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Anyone who's been exposed to me over the years knows that I advocate questioning, rather than presenting, as a reliable path to sales success. I'll argue that Listening and Questioning are the two most valuable sales skills. You'll notice that "pitching" is intentionally excluded. When we're pitching or presenting, i.e., talking about our firms and ourselves, we aren't listening, and we aren't creating the opportunity to have anything to listen to.

Much has already been written about active listening, etc. However, as we've shown, prospects sometimes don't give us anything to listen to. We can, though, initiate Questioning, so I'll suggest you focus on developing that skill first.

There are two types of sales questions:

  • Rapport Builders, which encourage prospects to know, like and trust us
  • High-Yield, which define and advance the sales opportunity.

All questions are not created equal. Lawyers have much more experience and comfort with Rapport Builders, so we'll emphasize High-Yield questions. They define and advance the sales opportunity by eliciting, from the fewest possible questions, the maximum amount of information and understanding about the prospect's business problems or challenges, and his related self-interest. 

Note the sequence above, "define and advance." Therein lies a major cause of sales failure: Trying to advance a sale before it is defined reliably. Invest most of your effort in identifying a sale that, artfully exposed, is just waiting for the prospect to recognize it and act on it. We can't really make a sale; we can only expose an actual, existing sale through adept questioning.

Here are some practical tips to improve the effectiveness of your sales questions:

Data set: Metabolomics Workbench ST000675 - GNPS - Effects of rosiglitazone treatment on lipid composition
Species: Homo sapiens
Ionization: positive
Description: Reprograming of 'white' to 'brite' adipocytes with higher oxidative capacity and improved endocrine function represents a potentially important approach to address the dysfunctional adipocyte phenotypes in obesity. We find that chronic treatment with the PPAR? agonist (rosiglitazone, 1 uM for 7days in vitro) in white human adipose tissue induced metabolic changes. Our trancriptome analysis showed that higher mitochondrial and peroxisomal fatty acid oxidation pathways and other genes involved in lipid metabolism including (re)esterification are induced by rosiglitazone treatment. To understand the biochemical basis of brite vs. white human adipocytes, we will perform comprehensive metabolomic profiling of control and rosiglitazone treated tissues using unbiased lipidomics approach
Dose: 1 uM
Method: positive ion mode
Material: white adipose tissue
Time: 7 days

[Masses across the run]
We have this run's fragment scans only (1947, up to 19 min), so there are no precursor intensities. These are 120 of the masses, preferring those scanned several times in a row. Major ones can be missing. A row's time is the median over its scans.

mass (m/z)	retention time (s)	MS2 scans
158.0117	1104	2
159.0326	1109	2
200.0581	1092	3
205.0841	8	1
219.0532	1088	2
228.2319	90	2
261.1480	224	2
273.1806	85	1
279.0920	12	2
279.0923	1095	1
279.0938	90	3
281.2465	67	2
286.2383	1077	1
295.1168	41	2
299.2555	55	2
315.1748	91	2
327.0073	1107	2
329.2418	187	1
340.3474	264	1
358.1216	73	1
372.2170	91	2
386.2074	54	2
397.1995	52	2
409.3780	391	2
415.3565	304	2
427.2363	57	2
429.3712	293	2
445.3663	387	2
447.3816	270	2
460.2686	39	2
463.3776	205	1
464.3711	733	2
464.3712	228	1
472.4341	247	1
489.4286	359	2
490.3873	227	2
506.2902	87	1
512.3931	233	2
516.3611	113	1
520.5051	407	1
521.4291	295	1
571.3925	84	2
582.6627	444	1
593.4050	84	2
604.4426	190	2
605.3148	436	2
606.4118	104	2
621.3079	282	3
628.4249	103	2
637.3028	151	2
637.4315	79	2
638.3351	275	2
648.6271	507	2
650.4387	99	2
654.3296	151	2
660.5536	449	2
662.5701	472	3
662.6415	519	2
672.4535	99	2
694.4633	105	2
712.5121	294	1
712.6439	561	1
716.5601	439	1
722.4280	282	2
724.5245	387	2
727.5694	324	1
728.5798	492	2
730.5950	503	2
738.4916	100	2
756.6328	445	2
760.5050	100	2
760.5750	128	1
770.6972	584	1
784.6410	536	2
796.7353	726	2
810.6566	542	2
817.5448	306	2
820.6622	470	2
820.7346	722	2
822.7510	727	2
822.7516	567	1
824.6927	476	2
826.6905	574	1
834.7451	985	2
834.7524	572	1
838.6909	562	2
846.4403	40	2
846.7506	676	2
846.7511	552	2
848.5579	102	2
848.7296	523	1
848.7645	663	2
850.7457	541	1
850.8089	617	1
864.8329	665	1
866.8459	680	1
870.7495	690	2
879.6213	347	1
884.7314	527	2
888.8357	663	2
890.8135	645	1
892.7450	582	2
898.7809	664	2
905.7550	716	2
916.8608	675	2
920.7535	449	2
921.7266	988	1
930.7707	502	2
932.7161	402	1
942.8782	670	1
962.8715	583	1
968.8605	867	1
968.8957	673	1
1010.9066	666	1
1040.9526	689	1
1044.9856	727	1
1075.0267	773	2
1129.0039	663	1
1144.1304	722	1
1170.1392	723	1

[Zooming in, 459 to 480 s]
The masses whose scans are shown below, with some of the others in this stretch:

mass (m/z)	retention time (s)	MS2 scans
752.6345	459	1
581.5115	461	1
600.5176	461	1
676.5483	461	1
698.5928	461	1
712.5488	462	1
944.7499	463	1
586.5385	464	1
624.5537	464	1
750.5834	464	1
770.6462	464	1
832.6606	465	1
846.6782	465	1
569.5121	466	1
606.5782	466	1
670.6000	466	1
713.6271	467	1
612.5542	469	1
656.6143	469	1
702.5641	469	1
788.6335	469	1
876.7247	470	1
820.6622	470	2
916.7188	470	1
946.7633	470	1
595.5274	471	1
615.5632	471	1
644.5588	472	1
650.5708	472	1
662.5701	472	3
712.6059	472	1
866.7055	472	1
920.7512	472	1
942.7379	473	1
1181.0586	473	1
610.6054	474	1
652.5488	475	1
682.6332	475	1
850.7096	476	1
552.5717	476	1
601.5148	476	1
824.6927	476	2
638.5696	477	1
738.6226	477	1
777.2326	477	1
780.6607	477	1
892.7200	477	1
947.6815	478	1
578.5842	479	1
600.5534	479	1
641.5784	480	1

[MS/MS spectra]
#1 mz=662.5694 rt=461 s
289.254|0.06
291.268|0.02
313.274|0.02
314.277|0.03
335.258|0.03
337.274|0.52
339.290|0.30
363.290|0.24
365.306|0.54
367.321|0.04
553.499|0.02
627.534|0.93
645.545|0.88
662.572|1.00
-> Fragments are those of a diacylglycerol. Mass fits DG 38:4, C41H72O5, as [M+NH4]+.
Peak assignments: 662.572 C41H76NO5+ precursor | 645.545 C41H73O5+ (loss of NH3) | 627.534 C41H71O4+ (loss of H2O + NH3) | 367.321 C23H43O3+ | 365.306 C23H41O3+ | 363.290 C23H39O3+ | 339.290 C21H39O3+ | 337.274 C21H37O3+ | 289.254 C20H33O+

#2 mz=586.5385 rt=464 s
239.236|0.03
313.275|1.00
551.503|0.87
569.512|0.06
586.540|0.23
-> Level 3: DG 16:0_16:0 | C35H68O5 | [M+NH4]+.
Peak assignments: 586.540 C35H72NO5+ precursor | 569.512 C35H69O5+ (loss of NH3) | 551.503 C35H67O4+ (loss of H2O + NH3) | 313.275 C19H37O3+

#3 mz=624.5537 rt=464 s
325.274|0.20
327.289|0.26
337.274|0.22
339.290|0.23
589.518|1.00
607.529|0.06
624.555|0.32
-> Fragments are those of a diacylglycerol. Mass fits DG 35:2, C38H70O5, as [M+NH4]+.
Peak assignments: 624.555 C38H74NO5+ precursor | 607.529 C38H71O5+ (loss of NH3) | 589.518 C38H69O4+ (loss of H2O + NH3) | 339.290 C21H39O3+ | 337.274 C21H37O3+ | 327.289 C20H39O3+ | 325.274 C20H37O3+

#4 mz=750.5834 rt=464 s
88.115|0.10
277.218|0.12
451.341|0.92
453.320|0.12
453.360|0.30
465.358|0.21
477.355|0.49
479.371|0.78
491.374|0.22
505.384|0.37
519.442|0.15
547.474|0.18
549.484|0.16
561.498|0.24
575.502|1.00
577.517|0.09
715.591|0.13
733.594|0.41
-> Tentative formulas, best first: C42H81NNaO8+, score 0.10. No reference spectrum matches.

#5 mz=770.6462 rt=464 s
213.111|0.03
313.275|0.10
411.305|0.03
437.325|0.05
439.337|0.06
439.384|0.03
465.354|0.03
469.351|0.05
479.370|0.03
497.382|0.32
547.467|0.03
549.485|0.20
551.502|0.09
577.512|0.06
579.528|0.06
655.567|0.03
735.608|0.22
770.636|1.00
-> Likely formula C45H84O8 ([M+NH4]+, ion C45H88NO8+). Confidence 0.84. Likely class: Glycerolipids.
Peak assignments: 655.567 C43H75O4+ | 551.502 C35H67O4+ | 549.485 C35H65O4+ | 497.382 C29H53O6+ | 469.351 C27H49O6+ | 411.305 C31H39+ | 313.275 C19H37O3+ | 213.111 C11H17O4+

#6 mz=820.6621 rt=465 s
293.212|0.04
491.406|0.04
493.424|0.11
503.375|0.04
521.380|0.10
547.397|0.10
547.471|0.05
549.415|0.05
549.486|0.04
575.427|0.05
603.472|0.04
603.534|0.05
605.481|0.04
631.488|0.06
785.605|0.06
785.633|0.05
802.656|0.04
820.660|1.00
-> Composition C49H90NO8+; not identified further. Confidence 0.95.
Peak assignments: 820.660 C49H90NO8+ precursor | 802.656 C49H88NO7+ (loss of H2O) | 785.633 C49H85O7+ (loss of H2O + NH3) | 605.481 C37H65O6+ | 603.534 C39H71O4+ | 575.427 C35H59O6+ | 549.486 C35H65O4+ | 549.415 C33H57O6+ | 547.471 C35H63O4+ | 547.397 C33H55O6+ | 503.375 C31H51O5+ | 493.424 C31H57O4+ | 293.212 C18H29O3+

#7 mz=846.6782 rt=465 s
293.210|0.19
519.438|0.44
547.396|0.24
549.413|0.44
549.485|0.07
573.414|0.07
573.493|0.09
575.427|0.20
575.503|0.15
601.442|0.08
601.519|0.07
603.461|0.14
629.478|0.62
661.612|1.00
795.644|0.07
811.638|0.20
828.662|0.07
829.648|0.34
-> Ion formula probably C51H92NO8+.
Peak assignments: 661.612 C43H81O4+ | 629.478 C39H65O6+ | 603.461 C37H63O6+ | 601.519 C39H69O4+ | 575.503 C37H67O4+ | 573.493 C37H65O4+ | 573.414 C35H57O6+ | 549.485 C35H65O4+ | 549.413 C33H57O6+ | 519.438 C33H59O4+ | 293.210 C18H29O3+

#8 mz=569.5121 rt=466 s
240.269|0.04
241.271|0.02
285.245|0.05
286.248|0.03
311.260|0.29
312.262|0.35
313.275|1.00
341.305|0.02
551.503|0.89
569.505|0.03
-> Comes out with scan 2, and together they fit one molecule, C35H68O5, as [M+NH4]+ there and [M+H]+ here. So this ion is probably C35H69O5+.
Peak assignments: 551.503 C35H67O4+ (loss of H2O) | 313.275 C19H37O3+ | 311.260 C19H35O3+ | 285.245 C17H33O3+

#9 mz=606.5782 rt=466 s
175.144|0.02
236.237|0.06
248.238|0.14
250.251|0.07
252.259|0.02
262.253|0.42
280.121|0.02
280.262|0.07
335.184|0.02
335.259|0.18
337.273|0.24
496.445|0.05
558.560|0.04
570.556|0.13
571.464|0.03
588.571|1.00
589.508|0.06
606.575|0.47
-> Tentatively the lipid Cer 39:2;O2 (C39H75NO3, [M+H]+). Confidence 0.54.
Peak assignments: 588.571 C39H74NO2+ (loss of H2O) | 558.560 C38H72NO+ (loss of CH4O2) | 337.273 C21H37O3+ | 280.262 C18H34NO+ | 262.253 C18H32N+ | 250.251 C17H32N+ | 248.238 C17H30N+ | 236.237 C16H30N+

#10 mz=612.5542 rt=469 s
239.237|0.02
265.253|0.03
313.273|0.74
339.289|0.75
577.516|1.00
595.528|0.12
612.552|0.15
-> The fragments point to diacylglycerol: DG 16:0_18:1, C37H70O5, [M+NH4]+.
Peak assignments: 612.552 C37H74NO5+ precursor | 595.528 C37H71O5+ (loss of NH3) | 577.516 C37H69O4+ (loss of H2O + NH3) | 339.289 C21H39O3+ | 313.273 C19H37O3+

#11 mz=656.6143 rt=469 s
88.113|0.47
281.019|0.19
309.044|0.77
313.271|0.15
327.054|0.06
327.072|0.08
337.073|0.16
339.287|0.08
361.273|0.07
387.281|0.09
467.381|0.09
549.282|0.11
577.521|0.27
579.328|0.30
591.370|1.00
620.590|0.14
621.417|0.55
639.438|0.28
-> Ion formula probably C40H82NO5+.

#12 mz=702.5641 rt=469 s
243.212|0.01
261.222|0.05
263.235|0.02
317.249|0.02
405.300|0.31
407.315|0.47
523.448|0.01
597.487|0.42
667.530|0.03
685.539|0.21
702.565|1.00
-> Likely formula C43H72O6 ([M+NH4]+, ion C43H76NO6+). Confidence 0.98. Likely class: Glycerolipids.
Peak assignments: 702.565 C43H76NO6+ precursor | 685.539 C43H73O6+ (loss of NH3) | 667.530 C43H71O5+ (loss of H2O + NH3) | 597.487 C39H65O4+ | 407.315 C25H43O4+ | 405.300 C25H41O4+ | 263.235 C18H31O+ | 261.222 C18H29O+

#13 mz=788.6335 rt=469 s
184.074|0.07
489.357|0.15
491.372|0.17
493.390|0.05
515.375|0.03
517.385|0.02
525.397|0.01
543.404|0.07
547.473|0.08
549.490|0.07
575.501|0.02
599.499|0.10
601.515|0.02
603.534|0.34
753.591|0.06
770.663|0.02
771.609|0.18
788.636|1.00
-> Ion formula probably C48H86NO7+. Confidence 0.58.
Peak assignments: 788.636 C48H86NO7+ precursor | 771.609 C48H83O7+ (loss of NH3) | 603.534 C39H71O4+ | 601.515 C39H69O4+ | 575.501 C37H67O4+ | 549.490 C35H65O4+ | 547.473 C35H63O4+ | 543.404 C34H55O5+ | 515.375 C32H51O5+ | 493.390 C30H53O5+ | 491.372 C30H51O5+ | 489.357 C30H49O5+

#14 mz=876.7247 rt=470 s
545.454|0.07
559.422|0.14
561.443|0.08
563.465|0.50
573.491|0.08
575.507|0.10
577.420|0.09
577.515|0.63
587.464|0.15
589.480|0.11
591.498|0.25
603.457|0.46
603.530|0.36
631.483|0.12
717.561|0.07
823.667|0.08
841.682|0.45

• Phrase questions in a non-threatening way. Instead of a blunt "Why?" ask, "Can you help me understand why you feel that way?" 
  • Keep questions simple and focused. Straightforward questions covering one topic at a time get the best results. Avoid confusing, two-part questions. Save the complexity for briefs.
  • Ask questions that are easy to answer because they're relevant to the prospect's station and circumstances, and his self-interest. 
  • Have a logical structure and order to your questions. Prospects like to be able to see where the questions are headed. Otherwise they may get confused, and may even think you're trying to manipulate them. At the very least, they're distracted trying to figure out where you're going. You won't have their full attention.
  • Vary the structure of your questions, sometimes using declarative preamble as foundation so the other person doesn't feel deposed.
  • Keep it conversational. The art form is not merely asking good questions, but asking them in a way that their form doesn't distract from the flow.
  • Periodically, use check questions to make sure you're both still on the same page. "Did I hear you correctly that [conclusion you're testing]?"

Prepare sales Q&A as thoughtfully as you prepare depositions or any other interaction you have while practicing law.

What questioning strategies have served you well in your own sales efforts? Please share them in the Comment section.

Mike O'Horo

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